Exhibit "C" contains social security numbers. Social security numbers may be withheld in some circumstances under section 552.101 of the Government Code. A social security number or "related record" may be excepted from disclosure under section 552.101 in conjunction with the 1990 amendments to the federal Social Security Act, 42 U.S.C. § 405(c)(2)(C)(viii)(I). See Open Records Decision No. 622 (1994). These amendments make confidential social security numbers and related records that are obtained and maintained by a state agency or political subdivision of the state pursuant to any provision of law enacted on or after October 1, 1990. See id. We have no basis for concluding that any of the social security numbers in the records here are confidential under section 405(c)(2)(C)(viii)(I), and therefore excepted from public disclosure on the basis of that federal provision. We caution, however, that section 552.353 of the Public Information Act (the "Act") imposes criminal penalties for the release of confidential information. Prior to releasing any social security number information, you should ensure that no such information was obtained or is maintained pursuant to any provision of law, enacted on or after October 1, 1990.
Exhibit "C" also contains driver's license numbers. Access to such information is governed by section 552.130 of the Government Code. Section 552.130 provides in relevant part as follows:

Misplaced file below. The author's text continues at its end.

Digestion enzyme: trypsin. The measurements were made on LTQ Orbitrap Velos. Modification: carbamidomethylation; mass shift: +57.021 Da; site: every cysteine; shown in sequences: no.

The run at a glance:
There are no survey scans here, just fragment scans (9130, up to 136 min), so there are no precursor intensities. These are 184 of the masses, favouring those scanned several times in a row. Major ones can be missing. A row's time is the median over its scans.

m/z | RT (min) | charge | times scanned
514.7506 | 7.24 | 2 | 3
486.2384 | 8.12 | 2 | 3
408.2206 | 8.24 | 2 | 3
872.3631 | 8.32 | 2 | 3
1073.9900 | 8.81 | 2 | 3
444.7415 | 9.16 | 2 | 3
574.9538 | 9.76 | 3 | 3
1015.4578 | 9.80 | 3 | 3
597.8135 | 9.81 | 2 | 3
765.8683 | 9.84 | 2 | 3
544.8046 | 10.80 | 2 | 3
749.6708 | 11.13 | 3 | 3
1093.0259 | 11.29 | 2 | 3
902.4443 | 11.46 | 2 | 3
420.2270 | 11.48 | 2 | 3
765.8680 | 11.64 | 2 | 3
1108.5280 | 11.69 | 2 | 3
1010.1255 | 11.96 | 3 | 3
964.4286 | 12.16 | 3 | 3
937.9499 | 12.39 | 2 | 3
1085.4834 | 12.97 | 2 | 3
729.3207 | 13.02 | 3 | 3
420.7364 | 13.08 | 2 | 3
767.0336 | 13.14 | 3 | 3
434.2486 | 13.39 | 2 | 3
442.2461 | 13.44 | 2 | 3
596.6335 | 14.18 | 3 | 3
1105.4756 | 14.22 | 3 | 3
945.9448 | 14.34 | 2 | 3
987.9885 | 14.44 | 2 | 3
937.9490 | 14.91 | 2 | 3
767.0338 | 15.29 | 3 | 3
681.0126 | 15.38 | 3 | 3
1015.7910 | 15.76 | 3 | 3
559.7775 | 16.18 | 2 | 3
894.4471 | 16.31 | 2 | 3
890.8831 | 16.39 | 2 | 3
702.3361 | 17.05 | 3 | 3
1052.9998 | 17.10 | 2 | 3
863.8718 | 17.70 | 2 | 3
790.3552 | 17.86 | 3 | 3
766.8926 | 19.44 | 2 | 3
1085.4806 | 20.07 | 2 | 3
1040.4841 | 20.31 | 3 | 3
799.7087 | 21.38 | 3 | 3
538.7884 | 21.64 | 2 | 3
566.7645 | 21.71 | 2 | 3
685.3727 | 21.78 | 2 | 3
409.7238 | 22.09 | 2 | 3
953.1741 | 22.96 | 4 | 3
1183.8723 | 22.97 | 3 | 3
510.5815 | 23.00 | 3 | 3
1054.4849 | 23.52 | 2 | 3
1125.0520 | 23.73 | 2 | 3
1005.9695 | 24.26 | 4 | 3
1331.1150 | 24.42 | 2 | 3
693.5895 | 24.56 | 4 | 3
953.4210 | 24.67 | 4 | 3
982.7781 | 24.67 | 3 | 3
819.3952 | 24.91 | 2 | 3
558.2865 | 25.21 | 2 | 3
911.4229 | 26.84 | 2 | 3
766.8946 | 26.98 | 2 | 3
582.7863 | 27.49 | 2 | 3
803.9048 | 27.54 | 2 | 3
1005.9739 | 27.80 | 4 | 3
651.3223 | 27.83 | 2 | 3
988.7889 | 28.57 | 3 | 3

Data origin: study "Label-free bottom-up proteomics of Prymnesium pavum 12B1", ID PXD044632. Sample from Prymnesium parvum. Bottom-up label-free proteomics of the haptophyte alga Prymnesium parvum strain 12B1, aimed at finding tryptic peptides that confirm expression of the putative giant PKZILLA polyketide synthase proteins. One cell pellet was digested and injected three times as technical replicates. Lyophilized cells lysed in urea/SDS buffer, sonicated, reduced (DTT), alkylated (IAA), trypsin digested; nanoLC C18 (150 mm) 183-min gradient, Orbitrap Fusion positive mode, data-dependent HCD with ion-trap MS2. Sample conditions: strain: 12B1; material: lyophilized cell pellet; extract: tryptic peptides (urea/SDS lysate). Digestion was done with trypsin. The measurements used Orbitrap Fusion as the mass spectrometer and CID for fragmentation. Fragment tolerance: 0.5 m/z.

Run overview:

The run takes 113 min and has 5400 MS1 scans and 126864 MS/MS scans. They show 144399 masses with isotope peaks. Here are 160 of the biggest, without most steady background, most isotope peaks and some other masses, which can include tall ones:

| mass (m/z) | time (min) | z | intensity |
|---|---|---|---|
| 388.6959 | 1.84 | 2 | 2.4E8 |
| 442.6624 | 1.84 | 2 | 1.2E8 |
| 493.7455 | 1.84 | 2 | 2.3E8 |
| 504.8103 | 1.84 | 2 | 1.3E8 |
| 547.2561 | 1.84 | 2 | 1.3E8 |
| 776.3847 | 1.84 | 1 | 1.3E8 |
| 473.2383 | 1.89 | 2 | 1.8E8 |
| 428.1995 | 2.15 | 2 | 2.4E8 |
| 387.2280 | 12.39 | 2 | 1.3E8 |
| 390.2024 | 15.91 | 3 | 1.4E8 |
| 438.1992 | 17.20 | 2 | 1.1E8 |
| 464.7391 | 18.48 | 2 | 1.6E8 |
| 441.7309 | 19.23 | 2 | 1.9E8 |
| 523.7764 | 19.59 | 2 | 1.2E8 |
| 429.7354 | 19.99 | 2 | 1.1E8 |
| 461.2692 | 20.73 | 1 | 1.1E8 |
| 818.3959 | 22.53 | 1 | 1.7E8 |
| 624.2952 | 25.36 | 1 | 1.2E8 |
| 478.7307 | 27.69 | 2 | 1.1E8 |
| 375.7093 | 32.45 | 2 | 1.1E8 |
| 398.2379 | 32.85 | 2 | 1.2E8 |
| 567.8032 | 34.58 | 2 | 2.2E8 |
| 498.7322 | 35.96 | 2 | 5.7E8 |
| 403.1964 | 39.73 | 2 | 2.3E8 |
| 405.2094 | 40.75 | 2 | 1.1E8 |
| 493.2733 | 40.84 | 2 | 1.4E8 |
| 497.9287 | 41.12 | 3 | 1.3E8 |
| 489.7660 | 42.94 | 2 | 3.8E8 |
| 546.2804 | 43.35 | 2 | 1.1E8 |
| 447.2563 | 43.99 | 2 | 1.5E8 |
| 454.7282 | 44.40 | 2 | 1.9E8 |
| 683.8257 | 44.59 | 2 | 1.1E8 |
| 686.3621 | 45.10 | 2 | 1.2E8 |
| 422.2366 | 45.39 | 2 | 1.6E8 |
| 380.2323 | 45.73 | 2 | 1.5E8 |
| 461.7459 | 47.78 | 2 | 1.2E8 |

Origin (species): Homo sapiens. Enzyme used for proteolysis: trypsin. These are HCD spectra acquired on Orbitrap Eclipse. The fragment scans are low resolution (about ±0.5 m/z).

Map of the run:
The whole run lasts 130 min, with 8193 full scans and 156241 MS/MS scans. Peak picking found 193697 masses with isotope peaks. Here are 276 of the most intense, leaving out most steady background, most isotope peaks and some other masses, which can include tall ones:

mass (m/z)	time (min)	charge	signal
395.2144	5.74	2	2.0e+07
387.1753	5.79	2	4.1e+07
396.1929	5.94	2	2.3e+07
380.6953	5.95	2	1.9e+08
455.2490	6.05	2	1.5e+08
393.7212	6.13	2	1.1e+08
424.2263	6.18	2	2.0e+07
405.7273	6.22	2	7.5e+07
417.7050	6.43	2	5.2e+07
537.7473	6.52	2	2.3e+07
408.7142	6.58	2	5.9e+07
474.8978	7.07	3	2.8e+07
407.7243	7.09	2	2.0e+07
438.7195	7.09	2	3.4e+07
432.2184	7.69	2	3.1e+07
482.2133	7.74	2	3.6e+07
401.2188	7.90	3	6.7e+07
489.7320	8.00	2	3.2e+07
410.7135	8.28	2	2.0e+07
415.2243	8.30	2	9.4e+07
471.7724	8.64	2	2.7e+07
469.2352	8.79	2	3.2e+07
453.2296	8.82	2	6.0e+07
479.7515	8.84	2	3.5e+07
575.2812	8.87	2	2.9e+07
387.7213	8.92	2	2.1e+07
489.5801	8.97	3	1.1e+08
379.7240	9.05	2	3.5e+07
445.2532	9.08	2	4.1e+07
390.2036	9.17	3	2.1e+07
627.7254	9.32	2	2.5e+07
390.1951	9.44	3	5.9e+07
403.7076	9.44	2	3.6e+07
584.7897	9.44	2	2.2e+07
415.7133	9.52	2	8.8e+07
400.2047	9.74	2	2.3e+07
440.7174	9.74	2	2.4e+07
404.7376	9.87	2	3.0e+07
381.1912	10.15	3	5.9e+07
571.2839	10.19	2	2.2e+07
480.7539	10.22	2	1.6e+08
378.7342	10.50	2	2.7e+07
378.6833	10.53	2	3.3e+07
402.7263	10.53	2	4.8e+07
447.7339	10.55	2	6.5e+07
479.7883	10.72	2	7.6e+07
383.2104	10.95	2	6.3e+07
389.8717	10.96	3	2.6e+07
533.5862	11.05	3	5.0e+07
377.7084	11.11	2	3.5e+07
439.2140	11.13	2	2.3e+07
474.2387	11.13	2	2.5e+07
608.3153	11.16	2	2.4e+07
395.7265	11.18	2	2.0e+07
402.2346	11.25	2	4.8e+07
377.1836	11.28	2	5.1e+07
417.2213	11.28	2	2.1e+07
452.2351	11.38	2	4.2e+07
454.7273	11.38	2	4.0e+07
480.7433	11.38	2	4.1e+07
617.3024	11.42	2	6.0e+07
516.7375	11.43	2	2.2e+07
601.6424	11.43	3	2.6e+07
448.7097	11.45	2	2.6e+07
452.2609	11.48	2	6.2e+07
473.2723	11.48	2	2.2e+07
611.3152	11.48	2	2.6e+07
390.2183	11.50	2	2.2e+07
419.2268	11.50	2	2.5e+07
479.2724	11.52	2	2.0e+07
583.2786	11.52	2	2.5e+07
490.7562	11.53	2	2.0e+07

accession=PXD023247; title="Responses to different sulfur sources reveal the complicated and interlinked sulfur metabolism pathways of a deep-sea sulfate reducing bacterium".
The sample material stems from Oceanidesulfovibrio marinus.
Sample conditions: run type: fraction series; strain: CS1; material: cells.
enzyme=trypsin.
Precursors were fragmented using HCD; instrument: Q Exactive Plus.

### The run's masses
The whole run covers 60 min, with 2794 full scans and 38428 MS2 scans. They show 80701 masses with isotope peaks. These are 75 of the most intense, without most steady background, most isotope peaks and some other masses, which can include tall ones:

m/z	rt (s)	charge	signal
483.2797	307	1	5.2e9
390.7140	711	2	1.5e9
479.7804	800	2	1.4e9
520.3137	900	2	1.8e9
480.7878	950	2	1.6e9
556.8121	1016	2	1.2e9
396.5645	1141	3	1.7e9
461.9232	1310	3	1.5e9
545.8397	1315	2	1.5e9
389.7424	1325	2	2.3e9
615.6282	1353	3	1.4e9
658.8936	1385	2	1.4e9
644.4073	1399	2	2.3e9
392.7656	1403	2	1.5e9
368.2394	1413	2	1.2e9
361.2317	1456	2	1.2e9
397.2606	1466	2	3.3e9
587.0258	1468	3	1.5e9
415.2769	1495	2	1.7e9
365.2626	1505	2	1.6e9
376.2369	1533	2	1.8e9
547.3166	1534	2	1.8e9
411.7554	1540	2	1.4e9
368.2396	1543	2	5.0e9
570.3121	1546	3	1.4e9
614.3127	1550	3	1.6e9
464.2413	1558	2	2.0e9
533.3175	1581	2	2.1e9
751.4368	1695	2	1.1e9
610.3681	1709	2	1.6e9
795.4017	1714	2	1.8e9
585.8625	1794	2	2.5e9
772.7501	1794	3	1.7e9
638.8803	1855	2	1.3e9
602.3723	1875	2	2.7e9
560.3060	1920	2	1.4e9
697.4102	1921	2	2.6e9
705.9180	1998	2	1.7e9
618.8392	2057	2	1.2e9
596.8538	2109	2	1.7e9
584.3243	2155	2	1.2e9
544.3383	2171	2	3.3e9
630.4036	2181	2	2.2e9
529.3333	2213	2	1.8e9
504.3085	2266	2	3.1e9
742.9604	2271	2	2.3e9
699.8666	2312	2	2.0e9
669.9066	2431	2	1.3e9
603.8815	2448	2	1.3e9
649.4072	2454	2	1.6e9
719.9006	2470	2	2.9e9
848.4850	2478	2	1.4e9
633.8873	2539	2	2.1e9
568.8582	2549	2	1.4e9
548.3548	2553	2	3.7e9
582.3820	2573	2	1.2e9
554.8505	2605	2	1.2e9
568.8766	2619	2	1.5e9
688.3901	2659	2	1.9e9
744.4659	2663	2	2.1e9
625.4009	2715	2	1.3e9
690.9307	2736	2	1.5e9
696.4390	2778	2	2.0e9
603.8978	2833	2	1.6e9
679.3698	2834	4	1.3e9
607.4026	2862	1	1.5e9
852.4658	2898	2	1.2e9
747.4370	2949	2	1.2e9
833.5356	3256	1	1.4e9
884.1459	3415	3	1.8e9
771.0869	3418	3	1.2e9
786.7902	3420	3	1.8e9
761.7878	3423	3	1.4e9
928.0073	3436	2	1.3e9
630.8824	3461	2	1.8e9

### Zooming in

(a) Information is excepted from the requirement of Section 552.021 if the information relates to:
(1) a motor vehicle operator's or driver's license or permit issued by an agency of this state[.]
We have marked information which you must withhold pursuant to section 552.130. Except as otherwise noted herein, we determine that you must release the information in Exhibit "C."
You state that the county has not provided for our review "the film containing photographs taken in connection with the investigation because such film is still undeveloped and maintained in an evidence locker at the Bexar County Fire Marshal's Office. As a matter of practice, such film is developed only if the photographs are required in connection with a particular case." By this representation, we conclude the film is information in the possession of the county that is responsive to the requests. Further, information on film meets the definition of information implicated under the Act. See Gov't Code § 552.002. You raise no exception in the Act to the required public disclosure of this information. If a governmental body wishes to withhold particular information, it must establish that a particular exception applies to the information. Gov't Code § 552.301. If a governmental body does not establish how and why an exception applies to the requested information, the attorney general has no basis on which to pronounce it protected. See Open Records Decision No. 363 (1983). You also have not provided this information for our review or otherwise complied with the requirements of the Act for the withholding of this information. Gov't Code § 552.301. This information is therefore presumed public. Gov't Code § 552.302. This legal presumption may be overcome only by a demonstration of a compelling interest. Hancock v. State Bd. Of Ins., 797 S.W.2d 379 (Tex. App.--Austin 1990, no writ). A demonstration that the requested information is deemed confidential by law is a compelling interest sufficient to negate this presumption. See Open Records Decision No. 150 (1977). Because you have presented no compelling reason to withhold the film, we conclude you must release this information.